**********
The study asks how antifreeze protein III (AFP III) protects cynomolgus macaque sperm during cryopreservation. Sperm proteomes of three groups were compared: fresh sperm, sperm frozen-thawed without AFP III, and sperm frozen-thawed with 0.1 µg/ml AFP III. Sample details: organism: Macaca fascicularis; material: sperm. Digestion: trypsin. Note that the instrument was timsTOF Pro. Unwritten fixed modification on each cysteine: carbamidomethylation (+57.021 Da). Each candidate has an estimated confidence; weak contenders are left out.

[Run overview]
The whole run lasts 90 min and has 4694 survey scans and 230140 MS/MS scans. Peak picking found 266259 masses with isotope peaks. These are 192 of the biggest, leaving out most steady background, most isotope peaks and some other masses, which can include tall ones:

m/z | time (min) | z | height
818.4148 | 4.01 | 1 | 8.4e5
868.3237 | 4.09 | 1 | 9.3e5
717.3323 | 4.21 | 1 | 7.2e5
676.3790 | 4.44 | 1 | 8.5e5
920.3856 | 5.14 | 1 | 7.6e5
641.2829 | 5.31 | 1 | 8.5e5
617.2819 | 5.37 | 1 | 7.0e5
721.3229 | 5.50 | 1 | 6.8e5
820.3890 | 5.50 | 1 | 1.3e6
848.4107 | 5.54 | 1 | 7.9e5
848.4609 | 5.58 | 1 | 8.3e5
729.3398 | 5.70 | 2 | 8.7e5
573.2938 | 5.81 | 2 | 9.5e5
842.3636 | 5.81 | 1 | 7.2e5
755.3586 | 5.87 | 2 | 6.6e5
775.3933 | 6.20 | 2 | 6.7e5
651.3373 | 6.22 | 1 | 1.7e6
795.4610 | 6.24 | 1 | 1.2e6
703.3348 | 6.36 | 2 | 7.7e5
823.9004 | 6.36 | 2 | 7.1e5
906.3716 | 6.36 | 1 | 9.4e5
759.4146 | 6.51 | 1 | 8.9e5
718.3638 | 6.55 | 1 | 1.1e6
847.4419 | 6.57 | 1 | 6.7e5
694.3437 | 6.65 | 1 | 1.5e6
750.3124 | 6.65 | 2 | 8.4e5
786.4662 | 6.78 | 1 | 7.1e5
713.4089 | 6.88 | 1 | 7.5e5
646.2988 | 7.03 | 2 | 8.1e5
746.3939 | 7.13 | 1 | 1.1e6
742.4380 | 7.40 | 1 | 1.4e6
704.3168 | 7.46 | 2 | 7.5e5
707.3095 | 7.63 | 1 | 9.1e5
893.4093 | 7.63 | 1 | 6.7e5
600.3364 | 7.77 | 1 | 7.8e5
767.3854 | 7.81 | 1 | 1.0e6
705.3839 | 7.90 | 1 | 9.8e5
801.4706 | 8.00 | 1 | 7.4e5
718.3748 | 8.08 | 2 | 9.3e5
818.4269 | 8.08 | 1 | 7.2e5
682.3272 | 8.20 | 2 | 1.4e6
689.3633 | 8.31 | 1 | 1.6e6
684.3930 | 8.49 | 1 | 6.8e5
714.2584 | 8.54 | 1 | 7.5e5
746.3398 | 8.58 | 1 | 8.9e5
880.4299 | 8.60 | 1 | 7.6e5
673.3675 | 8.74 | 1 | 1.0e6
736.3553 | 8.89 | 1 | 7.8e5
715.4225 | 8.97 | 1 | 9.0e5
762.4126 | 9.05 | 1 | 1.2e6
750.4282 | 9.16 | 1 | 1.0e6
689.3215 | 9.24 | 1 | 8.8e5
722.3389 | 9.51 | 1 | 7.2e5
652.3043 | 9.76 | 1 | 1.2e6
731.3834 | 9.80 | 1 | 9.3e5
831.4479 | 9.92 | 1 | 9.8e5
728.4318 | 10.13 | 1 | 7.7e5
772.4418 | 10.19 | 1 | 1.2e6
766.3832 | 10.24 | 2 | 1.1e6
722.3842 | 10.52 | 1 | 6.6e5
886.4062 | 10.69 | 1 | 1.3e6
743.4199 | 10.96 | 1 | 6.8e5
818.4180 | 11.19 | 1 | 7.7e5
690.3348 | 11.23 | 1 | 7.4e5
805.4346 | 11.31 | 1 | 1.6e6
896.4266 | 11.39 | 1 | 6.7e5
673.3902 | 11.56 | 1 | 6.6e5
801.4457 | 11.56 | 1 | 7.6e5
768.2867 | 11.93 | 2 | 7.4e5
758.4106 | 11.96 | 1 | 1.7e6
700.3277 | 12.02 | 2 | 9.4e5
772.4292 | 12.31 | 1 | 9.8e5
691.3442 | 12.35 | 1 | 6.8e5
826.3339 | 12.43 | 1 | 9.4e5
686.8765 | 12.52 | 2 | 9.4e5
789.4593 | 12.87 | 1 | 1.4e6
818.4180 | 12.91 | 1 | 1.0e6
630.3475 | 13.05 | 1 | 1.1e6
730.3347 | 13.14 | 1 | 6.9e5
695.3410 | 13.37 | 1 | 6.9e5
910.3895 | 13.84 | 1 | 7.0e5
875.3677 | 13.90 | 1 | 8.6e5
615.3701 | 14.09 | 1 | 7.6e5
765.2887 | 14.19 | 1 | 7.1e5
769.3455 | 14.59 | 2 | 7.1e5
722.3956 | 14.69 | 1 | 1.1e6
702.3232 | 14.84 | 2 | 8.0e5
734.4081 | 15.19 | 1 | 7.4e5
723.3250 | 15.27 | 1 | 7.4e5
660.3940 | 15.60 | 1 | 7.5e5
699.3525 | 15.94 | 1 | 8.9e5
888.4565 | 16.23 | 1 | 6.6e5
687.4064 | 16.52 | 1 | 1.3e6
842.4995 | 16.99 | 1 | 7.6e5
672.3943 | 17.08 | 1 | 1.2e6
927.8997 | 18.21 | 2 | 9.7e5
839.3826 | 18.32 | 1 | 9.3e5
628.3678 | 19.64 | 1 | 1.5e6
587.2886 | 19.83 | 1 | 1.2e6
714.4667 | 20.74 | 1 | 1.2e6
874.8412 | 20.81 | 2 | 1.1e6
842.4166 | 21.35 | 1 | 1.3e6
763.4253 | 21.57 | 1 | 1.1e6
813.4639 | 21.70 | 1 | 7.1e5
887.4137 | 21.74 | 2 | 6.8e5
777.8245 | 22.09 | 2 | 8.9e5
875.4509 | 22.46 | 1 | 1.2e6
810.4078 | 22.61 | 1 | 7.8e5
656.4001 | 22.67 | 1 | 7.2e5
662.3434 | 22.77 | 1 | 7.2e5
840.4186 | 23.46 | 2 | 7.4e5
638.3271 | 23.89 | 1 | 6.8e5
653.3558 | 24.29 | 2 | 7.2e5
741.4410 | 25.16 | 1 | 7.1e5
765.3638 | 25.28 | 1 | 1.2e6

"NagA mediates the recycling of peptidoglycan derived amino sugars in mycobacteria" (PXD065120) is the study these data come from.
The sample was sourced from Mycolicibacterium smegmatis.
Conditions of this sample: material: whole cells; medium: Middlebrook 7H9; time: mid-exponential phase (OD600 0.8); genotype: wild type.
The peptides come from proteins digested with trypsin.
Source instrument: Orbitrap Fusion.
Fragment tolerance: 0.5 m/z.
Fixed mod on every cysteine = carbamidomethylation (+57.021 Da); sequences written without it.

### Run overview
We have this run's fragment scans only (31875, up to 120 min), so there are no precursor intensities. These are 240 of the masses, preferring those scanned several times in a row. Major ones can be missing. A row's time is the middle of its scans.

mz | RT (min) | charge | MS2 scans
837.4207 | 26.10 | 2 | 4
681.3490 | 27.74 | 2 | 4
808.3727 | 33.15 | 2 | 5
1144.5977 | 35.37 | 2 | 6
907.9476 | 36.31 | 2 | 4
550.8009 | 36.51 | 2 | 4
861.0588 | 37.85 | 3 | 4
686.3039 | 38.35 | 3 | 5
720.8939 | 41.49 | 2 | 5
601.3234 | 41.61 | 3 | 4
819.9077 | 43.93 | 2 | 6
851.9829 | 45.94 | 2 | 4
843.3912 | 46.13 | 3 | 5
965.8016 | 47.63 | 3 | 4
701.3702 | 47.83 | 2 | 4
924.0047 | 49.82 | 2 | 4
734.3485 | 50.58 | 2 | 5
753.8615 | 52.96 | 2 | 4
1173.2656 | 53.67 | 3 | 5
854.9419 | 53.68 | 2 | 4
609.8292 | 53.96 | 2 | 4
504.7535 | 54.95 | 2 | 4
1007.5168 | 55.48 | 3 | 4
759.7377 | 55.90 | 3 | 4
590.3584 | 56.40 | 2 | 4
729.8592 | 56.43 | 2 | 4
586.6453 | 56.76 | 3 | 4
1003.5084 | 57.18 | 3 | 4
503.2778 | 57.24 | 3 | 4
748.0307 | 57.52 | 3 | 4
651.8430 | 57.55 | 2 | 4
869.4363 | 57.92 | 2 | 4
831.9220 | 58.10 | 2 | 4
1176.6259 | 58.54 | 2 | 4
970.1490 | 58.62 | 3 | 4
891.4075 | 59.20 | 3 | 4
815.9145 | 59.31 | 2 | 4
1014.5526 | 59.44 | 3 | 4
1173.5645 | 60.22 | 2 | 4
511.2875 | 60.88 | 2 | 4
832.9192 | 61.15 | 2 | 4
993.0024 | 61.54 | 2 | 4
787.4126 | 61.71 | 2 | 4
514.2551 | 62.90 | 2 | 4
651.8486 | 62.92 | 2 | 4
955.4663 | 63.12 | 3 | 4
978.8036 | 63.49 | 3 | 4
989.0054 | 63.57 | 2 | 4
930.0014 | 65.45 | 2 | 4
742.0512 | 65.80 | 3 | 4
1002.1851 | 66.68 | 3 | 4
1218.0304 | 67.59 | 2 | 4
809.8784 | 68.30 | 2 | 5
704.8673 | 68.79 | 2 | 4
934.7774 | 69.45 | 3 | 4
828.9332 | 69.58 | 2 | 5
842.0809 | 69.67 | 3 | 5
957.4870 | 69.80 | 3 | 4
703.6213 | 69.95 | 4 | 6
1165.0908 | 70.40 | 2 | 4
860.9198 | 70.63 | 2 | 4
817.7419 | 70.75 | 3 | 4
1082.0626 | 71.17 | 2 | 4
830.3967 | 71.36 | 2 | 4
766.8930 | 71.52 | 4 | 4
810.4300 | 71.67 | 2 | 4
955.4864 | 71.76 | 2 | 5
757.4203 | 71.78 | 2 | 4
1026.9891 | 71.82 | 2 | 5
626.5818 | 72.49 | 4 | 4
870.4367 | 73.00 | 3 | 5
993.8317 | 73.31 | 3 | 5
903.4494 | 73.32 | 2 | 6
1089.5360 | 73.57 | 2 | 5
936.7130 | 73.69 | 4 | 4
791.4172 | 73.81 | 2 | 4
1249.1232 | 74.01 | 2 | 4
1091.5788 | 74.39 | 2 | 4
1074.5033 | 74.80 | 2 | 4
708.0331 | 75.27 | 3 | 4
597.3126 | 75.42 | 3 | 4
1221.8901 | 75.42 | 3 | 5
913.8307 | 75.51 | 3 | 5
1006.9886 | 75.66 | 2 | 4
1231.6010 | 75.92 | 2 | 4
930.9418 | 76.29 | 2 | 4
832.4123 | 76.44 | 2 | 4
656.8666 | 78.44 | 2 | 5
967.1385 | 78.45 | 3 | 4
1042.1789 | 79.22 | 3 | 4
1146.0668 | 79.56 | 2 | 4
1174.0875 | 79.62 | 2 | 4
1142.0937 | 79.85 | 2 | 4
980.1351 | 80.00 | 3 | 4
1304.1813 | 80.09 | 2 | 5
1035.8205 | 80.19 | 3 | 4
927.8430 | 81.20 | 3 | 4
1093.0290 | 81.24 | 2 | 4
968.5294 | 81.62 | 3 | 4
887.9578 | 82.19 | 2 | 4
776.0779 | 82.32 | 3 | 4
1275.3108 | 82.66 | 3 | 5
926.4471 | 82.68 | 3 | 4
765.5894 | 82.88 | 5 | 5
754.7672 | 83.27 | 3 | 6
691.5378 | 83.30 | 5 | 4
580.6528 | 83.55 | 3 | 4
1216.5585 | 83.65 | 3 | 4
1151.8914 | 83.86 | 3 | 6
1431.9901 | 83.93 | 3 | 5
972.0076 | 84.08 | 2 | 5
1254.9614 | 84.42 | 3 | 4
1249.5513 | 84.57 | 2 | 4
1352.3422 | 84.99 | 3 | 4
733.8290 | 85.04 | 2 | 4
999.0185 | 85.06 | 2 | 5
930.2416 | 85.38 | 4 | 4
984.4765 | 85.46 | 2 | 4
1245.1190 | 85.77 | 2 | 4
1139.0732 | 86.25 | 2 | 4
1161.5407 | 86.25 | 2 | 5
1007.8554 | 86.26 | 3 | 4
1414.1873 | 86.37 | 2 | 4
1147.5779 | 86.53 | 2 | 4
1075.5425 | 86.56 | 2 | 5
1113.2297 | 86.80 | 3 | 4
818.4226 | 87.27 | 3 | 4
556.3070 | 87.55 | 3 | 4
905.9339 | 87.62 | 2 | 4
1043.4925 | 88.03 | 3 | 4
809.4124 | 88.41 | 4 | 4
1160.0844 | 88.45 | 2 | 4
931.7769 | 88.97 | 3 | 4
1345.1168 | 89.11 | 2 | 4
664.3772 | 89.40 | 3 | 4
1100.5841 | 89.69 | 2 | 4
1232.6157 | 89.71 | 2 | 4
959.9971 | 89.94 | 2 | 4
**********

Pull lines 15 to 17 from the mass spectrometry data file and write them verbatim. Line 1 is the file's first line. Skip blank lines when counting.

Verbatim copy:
848.4609 | 5.58 | 1 | 8.3e5
729.3398 | 5.70 | 2 | 8.7e5
573.2938 | 5.81 | 2 | 9.5e5